Project description:To further explore the biotoxicity mechanisms of zinc oxide nanoparticles (ZnO NPs) and the recovery strategies of the accordingly impaired Nitrosomonas europaea (N. europaea, ATCC 19718) cells, a genome-sequenced model ammonia-oxidizing bacterium (AOB) commonly detected in the activated sludge of biological wastewater treatment plants, whole-genome microarray analysis was applied to retrieve the induced transcriptional responses, after their physiological and metabolic activities were revealed. The whole-genome expressions were measured after exposure to 50 ppm ZnO NPs and 12-hrs recovery incubation when the ammonia removal rate (ARA) declined by 10% in the chemostat bioreactor. Three independent experiments were performed for each experiment.
Project description:To further explore the biotoxicity mechanisms of CeO2 nanoparticles (NPs) and the recovery strategies of the according impaired Nitrosomonas europaea (N. europaea, ATCC 19718) cells, a genome-sequenced model ammonia oxidizing bacterium (AOB) commonly detected in the activated sludge of biological wastewater treatment plants, the whole-genome microarray analysis was applied to retrieve the induced transcriptional responses, after their physiological and metabolic activities were evealed. Overall design: The whole-genome expressions were measured after exposure to 50 ppm CeO2 NPs and 12-hr recovery incubation when the ammonia removal rate (ARA) declined by 10% in the chemostat bioreactor .Three biological replicates were included for exposure and recovery experiment.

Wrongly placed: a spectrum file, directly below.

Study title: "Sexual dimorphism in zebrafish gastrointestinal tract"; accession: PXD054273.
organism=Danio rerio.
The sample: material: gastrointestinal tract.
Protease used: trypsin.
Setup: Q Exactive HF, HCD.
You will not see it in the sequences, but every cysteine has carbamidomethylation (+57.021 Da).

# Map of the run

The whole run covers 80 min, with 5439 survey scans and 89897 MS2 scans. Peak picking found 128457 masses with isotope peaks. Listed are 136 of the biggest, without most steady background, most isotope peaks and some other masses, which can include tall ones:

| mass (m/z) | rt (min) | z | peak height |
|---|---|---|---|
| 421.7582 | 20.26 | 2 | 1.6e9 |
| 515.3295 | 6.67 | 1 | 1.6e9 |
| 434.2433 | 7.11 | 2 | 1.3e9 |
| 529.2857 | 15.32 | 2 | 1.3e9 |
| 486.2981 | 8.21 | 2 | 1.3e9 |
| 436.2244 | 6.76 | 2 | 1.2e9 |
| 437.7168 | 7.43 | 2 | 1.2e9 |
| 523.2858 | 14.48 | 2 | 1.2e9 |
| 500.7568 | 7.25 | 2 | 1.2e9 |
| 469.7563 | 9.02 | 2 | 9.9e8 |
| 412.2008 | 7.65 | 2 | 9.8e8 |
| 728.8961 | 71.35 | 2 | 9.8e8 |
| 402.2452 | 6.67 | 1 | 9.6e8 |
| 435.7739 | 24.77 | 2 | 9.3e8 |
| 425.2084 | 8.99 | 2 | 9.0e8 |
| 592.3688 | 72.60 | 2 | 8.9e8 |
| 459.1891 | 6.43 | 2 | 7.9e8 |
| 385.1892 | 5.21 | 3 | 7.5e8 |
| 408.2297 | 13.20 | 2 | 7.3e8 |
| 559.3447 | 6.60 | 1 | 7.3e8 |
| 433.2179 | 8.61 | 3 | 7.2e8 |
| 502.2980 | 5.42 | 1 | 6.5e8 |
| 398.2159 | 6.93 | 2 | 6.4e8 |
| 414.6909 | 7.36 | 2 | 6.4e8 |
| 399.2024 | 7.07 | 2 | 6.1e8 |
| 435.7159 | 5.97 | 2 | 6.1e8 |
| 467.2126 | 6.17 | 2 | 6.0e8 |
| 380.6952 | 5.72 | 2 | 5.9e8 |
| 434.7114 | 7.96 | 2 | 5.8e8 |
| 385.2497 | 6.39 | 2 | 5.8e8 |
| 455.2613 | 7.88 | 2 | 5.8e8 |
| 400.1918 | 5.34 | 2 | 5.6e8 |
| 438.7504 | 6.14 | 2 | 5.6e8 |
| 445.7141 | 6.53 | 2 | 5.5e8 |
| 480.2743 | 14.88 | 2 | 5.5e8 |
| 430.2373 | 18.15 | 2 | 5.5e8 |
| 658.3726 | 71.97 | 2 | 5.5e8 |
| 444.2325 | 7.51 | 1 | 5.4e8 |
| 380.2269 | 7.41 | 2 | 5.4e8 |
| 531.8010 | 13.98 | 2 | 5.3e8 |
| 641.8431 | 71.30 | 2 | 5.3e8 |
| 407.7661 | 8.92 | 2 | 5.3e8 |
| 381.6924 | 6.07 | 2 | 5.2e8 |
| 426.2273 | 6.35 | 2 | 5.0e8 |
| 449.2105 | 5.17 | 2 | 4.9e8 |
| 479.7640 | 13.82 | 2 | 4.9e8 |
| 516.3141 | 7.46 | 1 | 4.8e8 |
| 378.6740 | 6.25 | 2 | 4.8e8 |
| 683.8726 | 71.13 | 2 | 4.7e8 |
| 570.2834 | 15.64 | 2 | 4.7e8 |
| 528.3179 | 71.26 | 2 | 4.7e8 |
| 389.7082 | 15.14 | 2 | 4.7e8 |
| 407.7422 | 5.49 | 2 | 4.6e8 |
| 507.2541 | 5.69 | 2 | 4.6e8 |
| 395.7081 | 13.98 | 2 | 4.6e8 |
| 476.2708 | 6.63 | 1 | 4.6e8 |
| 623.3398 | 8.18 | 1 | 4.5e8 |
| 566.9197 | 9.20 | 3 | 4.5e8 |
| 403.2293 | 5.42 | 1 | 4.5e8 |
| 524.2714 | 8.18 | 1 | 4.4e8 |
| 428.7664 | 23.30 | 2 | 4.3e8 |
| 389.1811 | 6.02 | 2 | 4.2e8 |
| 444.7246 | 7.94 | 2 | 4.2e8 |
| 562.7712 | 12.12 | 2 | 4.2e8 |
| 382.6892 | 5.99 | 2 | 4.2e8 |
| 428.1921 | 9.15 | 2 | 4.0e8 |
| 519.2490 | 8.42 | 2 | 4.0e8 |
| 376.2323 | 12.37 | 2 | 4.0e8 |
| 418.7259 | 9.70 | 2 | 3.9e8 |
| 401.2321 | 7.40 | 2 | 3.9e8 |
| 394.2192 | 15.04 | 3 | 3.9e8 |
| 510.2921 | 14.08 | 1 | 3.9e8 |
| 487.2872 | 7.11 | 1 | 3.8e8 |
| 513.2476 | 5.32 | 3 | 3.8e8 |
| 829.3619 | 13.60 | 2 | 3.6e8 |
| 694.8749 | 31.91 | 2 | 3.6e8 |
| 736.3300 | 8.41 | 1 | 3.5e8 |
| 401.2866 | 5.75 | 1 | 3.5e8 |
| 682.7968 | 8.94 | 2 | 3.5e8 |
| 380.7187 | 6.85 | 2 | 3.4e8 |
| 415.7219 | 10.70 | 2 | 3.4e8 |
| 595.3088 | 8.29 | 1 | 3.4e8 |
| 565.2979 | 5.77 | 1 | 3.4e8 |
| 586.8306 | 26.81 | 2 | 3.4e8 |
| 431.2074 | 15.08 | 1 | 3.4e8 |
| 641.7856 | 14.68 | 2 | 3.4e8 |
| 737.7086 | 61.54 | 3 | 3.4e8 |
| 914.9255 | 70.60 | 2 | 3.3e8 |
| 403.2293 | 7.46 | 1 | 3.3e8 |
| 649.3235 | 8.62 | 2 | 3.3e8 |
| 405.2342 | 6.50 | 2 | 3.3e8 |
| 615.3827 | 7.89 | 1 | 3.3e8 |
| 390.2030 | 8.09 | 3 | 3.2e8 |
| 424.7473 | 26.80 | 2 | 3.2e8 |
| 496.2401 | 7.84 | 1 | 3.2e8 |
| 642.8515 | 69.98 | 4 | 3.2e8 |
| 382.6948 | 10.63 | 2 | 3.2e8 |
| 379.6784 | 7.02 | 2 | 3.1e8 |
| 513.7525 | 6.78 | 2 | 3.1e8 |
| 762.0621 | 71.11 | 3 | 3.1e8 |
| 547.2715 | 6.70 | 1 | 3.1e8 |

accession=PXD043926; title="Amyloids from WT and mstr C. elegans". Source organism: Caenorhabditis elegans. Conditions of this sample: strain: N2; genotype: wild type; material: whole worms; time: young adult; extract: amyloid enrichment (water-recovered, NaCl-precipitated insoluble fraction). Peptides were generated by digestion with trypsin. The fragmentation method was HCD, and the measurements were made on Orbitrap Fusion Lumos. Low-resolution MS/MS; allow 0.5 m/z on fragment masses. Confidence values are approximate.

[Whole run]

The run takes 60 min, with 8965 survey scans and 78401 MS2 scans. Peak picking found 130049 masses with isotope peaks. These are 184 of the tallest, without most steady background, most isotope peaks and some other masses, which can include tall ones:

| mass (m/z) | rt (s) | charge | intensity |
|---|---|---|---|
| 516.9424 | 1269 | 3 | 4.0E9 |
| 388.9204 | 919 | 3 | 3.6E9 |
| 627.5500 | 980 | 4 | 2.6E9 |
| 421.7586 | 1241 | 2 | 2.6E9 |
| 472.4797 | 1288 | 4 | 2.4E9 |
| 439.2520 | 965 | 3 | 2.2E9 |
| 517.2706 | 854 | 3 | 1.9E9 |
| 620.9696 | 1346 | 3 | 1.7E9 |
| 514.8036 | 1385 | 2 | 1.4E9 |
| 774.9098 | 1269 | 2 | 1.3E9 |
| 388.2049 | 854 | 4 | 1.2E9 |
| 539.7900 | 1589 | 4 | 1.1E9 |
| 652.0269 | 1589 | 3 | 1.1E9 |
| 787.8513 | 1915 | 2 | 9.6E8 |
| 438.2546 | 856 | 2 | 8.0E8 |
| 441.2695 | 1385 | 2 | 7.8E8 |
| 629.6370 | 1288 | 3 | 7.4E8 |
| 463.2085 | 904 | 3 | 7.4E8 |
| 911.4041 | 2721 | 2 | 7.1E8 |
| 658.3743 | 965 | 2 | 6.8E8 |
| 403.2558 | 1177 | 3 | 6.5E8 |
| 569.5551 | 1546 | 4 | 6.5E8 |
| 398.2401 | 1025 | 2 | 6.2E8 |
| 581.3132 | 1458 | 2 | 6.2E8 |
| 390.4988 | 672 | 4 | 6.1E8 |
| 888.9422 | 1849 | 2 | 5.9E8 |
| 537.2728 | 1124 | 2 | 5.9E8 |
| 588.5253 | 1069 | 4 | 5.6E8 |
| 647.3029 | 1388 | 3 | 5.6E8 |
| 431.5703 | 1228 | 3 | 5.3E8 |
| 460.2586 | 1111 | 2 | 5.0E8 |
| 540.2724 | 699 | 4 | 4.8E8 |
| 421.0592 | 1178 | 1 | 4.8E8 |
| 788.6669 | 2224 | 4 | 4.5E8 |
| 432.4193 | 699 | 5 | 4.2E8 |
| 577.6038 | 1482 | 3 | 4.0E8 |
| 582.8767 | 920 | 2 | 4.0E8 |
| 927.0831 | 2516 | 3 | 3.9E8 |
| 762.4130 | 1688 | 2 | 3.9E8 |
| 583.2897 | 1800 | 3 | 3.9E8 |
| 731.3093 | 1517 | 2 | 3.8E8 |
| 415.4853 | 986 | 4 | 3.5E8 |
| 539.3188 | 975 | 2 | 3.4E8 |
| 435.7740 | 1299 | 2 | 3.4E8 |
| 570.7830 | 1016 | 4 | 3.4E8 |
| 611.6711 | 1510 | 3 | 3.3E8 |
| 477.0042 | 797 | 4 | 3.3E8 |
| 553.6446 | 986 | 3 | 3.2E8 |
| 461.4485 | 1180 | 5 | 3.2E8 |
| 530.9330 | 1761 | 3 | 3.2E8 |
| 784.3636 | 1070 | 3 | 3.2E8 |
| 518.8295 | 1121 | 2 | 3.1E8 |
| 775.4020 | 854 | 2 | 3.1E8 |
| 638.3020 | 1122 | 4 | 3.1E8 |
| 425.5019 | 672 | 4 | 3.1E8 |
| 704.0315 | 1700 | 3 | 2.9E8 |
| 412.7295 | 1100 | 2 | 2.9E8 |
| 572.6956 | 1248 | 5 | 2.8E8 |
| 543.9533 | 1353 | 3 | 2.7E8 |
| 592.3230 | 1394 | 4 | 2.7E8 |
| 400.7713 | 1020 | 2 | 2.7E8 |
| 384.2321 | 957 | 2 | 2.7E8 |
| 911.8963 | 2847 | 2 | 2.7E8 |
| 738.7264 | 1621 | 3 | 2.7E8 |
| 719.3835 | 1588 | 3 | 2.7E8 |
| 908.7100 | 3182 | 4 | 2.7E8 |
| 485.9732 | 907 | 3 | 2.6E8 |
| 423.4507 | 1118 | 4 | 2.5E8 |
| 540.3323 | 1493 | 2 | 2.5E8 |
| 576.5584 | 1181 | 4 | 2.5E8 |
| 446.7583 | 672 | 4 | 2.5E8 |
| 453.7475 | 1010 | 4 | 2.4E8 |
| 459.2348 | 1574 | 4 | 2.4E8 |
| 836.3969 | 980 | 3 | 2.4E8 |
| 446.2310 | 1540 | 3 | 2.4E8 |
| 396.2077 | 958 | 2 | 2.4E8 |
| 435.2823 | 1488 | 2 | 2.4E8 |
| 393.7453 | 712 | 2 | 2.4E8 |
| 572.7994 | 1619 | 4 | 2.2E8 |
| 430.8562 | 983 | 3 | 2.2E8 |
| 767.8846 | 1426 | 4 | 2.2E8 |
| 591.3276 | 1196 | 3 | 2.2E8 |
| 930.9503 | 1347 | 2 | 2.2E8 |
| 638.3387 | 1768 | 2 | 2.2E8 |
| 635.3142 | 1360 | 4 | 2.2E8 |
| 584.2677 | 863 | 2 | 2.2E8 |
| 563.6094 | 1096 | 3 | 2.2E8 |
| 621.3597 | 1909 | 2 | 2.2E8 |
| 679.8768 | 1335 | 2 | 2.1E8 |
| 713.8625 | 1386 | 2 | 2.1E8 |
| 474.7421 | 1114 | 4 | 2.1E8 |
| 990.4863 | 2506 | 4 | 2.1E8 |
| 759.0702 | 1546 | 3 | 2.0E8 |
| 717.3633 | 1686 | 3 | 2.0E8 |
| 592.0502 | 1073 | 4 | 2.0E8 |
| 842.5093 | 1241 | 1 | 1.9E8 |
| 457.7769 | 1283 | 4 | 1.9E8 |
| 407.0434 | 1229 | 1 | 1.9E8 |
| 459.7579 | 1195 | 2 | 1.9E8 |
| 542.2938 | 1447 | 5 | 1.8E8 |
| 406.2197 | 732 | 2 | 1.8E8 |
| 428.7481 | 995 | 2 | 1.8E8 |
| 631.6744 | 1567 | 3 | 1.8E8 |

Project description:Salmon infected with an ectoparasitic marine copepod, the salmon louse Lepeophtheirus salmonis, incur a wide variety of consequences depending upon host sensitivity. Juvenile pink salmon (Oncorhynchus gorbuscha) migrate from natal freshwater systems to the ocean at a young age relative to other Pacific salmon, and require rapid development of appropriate defences against marine pathogens. We analyzed the early transcriptomic responses of naïve juvenile pink salmon of sizes 0.3g (no scales), 0.7g (mid-scale development) and 2.4g (scales fully developed) to a low-level laboratory exposure with early moult stage L. salmonis. All infected size groups exhibited unique transcriptional profiles. Inflammation and inhibition of cell proliferation was identified in the smallest size class (0.3g), while increased glucose absorption and retention was identified in the middle size class (0.7g). Tissue-remodelling genes were also up-regulated in both the 0.3g and 0.7g size groups. Profiles of the 2.4g size class indicated cell-mediated immunity and possibly parasite-induced growth augmentation. Understanding a size-based threshold of resistance to L. salmonis is important for fisheries management. This work characterizes molecular responses reflecting the gradual development of innate immunity to L. salmonis between the susceptible (0.3g) and refractory (2.4g) pink salmon size classes. Six-condition experiment, 3 size groups each infected and uninfected, duplicate tanks. Biological replicates: 6 control, 6 infected for each size group. Sampled 6 days post exposure. cDNA samples with reference design (aRNA), two-color array.